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Financial and Investment Fraud

This archive displays posts tagged as relevant to financial and investment fraud. You may also be interested in the following pages:

Page 1 of 61

May 13, 2021

Financial services company State Street Corporation will pay a $115 million criminal penalty and enter into a deferred prosecution agreement following its voluntary disclosure to authorities that, over the course of 17 years, the bank defrauded its clients out of $290 million.  State Street  admitted that it secretly marked up “out-of-pocket” (OOP) expenses charged to clients, despite telling clients that OOP expenses were passed through without markups. State Street executives took steps to conceal the mark-ups from clients, including by misleading clients when they inquired about what they were being charged for OOP expenses. As part of the settlement, defendant agreed to cooperate with ongoing investigations, to enhance its compliance program, and to retain an independent corporate compliance monitor for a period of two years. DOJ

May 12, 2021

Registered broker-dealer GWFS Equities Inc. will pay a penalty of $1.5 million to settle allegations that it failed to respond appropriately when it detected external bad actors gaining, or attempting to gain, access to the retirement accounts of participants in the employer-sponsored retirement plans it serviced, including through the use of improperly obtained electronic login information, user names, email addresses, and passwords. There was no allegation that this personal identifying information was disclosed in a breach of GWFS systems. However, the bad actors used this information to request distributions from plan participant accounts. While GWFS detected and blocked many of these attempts, the SEC charged that GWFS failed to file suspicious activity reports, or filed incomplete SARs, with respect to the account takeovers. SEC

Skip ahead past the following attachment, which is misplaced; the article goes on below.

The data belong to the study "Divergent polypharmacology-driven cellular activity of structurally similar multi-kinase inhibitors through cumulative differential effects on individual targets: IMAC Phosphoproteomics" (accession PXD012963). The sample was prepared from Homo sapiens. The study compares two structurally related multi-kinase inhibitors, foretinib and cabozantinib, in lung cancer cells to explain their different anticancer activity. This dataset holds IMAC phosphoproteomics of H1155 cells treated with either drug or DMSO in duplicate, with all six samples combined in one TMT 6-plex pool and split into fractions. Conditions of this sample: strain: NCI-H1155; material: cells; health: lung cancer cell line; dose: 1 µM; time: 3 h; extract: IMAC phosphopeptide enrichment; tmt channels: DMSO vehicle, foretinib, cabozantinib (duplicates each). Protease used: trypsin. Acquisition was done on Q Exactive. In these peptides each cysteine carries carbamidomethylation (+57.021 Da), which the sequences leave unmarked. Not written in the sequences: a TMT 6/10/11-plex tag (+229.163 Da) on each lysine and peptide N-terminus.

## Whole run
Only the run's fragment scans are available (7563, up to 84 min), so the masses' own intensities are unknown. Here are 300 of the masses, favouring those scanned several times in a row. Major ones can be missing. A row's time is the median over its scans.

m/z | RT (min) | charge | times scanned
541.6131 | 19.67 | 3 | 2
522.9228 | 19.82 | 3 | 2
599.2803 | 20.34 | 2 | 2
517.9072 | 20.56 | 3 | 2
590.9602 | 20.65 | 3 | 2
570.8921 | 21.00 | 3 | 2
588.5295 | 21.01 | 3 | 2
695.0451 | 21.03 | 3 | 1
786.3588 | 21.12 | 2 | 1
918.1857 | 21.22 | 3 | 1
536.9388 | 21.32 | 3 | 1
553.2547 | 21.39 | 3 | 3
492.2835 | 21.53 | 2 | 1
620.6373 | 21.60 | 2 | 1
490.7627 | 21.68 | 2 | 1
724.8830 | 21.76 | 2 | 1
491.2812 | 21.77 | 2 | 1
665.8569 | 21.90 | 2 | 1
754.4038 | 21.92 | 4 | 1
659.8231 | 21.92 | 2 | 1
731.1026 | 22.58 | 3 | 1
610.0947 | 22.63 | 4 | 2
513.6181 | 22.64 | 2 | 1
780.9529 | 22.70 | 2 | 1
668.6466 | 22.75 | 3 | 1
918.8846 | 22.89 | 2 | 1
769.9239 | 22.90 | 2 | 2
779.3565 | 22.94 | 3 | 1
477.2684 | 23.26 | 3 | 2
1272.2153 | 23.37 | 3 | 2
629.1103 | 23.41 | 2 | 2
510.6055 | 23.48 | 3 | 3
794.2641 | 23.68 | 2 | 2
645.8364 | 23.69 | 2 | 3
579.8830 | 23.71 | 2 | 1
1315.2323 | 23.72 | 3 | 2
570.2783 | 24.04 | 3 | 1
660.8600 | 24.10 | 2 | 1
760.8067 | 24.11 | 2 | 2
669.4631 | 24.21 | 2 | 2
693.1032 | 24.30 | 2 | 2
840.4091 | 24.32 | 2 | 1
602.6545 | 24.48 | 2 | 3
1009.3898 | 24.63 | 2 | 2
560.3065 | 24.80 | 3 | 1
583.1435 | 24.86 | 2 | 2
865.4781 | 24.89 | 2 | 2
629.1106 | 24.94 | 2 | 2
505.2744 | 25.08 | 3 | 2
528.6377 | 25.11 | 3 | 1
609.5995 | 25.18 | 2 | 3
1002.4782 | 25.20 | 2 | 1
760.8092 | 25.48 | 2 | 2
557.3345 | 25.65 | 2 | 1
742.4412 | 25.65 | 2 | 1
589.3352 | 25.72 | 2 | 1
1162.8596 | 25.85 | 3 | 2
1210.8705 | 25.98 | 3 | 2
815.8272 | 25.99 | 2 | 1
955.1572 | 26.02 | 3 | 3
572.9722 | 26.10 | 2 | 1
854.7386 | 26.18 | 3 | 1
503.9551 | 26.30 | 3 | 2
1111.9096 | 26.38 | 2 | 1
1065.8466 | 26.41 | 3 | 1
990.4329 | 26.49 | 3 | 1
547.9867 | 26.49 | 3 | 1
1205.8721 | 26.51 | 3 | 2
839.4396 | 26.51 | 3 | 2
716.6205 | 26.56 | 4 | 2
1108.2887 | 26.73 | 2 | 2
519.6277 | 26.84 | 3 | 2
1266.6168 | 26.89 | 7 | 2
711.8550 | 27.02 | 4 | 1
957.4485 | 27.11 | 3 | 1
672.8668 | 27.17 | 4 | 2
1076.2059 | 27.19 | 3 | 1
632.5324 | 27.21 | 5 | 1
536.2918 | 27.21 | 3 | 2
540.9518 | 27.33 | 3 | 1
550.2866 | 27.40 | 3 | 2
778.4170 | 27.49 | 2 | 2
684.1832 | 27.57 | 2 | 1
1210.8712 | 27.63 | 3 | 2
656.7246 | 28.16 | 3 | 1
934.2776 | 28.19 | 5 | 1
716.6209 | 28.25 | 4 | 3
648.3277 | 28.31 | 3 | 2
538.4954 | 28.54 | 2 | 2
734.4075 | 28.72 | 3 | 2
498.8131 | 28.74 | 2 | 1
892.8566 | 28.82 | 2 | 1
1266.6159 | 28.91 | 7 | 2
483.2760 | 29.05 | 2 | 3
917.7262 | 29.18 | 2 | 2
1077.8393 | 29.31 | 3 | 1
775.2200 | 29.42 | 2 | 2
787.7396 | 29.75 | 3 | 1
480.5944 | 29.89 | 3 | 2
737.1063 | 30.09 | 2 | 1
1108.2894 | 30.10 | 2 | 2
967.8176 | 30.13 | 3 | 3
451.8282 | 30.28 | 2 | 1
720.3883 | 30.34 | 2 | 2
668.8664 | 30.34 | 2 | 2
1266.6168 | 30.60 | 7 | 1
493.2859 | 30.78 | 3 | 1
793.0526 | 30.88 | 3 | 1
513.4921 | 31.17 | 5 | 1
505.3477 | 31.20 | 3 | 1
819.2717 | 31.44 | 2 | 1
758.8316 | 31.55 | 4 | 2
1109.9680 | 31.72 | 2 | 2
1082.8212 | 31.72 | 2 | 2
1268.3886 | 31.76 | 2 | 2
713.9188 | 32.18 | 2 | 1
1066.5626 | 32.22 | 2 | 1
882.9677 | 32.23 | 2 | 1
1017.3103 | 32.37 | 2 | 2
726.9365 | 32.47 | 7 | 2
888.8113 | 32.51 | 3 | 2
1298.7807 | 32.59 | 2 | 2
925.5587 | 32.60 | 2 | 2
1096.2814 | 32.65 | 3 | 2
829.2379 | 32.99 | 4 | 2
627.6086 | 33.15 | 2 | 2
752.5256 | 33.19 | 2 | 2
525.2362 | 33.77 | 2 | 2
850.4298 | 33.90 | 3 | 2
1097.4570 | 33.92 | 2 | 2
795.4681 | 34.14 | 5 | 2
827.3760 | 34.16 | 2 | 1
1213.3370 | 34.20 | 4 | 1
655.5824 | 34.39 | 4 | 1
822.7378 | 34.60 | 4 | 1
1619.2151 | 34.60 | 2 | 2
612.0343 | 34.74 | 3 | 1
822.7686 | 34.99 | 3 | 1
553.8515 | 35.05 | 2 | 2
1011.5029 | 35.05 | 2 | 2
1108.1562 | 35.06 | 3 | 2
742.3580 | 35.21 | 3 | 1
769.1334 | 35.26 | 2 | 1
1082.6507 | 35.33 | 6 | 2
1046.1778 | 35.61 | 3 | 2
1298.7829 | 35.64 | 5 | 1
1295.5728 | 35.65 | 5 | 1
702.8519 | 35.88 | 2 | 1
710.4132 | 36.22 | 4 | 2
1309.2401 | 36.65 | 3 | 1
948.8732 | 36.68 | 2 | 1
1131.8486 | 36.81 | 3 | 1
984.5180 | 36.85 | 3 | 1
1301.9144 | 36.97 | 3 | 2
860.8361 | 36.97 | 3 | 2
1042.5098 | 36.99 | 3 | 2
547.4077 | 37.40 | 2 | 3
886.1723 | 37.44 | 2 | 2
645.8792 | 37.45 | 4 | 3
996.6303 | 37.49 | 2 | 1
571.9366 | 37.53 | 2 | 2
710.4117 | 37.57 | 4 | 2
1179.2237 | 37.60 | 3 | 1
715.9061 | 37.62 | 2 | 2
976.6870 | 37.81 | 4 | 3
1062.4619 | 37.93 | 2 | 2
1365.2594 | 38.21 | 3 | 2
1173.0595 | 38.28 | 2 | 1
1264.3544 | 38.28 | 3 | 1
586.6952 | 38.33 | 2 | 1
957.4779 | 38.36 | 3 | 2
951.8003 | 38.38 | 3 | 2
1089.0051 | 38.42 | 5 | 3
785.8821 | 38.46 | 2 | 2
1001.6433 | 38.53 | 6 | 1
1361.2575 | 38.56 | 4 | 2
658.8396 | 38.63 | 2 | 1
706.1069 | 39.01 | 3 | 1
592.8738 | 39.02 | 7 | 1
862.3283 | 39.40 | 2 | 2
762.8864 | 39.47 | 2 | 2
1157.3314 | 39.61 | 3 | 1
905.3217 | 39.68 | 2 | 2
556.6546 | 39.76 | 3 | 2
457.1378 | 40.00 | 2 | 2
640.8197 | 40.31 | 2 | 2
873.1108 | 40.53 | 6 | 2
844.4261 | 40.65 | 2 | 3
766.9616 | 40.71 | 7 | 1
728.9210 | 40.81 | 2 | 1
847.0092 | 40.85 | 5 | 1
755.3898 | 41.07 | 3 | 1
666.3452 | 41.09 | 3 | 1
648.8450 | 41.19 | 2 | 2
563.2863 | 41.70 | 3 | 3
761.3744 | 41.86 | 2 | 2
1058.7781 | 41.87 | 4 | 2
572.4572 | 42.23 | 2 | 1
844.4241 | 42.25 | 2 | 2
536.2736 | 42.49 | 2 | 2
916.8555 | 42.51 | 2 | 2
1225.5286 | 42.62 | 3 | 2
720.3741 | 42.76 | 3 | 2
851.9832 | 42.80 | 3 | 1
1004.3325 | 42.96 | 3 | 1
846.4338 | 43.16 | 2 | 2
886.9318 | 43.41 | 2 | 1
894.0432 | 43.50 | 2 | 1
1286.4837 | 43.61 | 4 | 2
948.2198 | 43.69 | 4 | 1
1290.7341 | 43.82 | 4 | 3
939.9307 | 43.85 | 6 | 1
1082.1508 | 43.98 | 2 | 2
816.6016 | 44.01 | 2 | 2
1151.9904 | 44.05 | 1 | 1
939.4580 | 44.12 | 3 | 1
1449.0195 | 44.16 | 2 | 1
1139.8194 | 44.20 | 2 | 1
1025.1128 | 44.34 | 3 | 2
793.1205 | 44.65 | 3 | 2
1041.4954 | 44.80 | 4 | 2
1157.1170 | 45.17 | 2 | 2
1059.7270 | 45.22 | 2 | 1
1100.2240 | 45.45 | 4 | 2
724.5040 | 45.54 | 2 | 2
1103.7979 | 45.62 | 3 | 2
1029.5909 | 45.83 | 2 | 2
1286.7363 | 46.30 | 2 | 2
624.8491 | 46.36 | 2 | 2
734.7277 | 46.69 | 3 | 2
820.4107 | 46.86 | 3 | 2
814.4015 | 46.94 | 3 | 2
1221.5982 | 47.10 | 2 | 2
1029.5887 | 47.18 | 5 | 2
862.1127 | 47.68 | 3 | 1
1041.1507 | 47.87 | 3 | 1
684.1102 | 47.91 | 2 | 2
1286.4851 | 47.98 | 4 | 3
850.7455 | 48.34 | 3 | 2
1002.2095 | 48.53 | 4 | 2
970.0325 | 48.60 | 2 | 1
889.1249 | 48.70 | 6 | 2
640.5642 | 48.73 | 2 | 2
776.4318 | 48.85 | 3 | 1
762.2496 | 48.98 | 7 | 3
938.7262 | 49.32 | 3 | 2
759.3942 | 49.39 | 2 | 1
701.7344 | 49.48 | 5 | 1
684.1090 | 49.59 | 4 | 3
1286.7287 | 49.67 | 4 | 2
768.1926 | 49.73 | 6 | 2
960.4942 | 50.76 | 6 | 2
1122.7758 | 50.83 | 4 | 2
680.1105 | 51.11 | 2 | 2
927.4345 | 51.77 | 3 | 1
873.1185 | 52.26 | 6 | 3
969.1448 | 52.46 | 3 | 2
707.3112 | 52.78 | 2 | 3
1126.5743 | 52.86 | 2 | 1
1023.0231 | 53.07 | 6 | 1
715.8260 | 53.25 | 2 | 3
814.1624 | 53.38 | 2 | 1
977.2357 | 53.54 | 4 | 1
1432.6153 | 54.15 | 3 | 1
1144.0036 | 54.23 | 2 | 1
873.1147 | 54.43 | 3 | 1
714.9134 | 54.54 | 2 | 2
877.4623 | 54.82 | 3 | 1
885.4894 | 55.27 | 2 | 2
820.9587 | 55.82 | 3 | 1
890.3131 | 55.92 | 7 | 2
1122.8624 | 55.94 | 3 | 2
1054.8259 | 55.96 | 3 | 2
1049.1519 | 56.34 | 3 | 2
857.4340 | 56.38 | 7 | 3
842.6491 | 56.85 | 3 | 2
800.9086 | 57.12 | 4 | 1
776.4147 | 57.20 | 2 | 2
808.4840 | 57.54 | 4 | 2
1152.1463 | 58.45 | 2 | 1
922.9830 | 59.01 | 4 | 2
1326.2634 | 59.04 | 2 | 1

May 12, 2021

The SEC made a whistleblower award of $3.6 million to an individual who provided new information that resulted in the opening of an SEC investigation directly based on that information, and provided ongoing assistance to the Commission during the course of the investigation.  At the same time, the SEC denied a whistleblower award to a second individual who submitted information regarding the company in the same covered action, finding that the information provided by the second claimant did not significantly contribute to the success of the Covered Action.  SEC

CFTC Whistleblower Program Faces Challenges of its Success: What Whistleblowers Should Know

Posted  05/11/21
Screenshot of CFTC Whistleblower Program web page
This week, the Wall Street Journal reported (paywall) on “turmoil” in the CFTC Whistleblower Program. According to the article, the CFTC has under consideration a whistleblower award of approximately $100 million, based on a claim by a whistleblower in the 2015 $2.5 billion Deutsche Bank LIBOR manipulation settlement.  Given the size of the Deutsche Bank settlement, the potential whistleblower award is...

May 10, 2021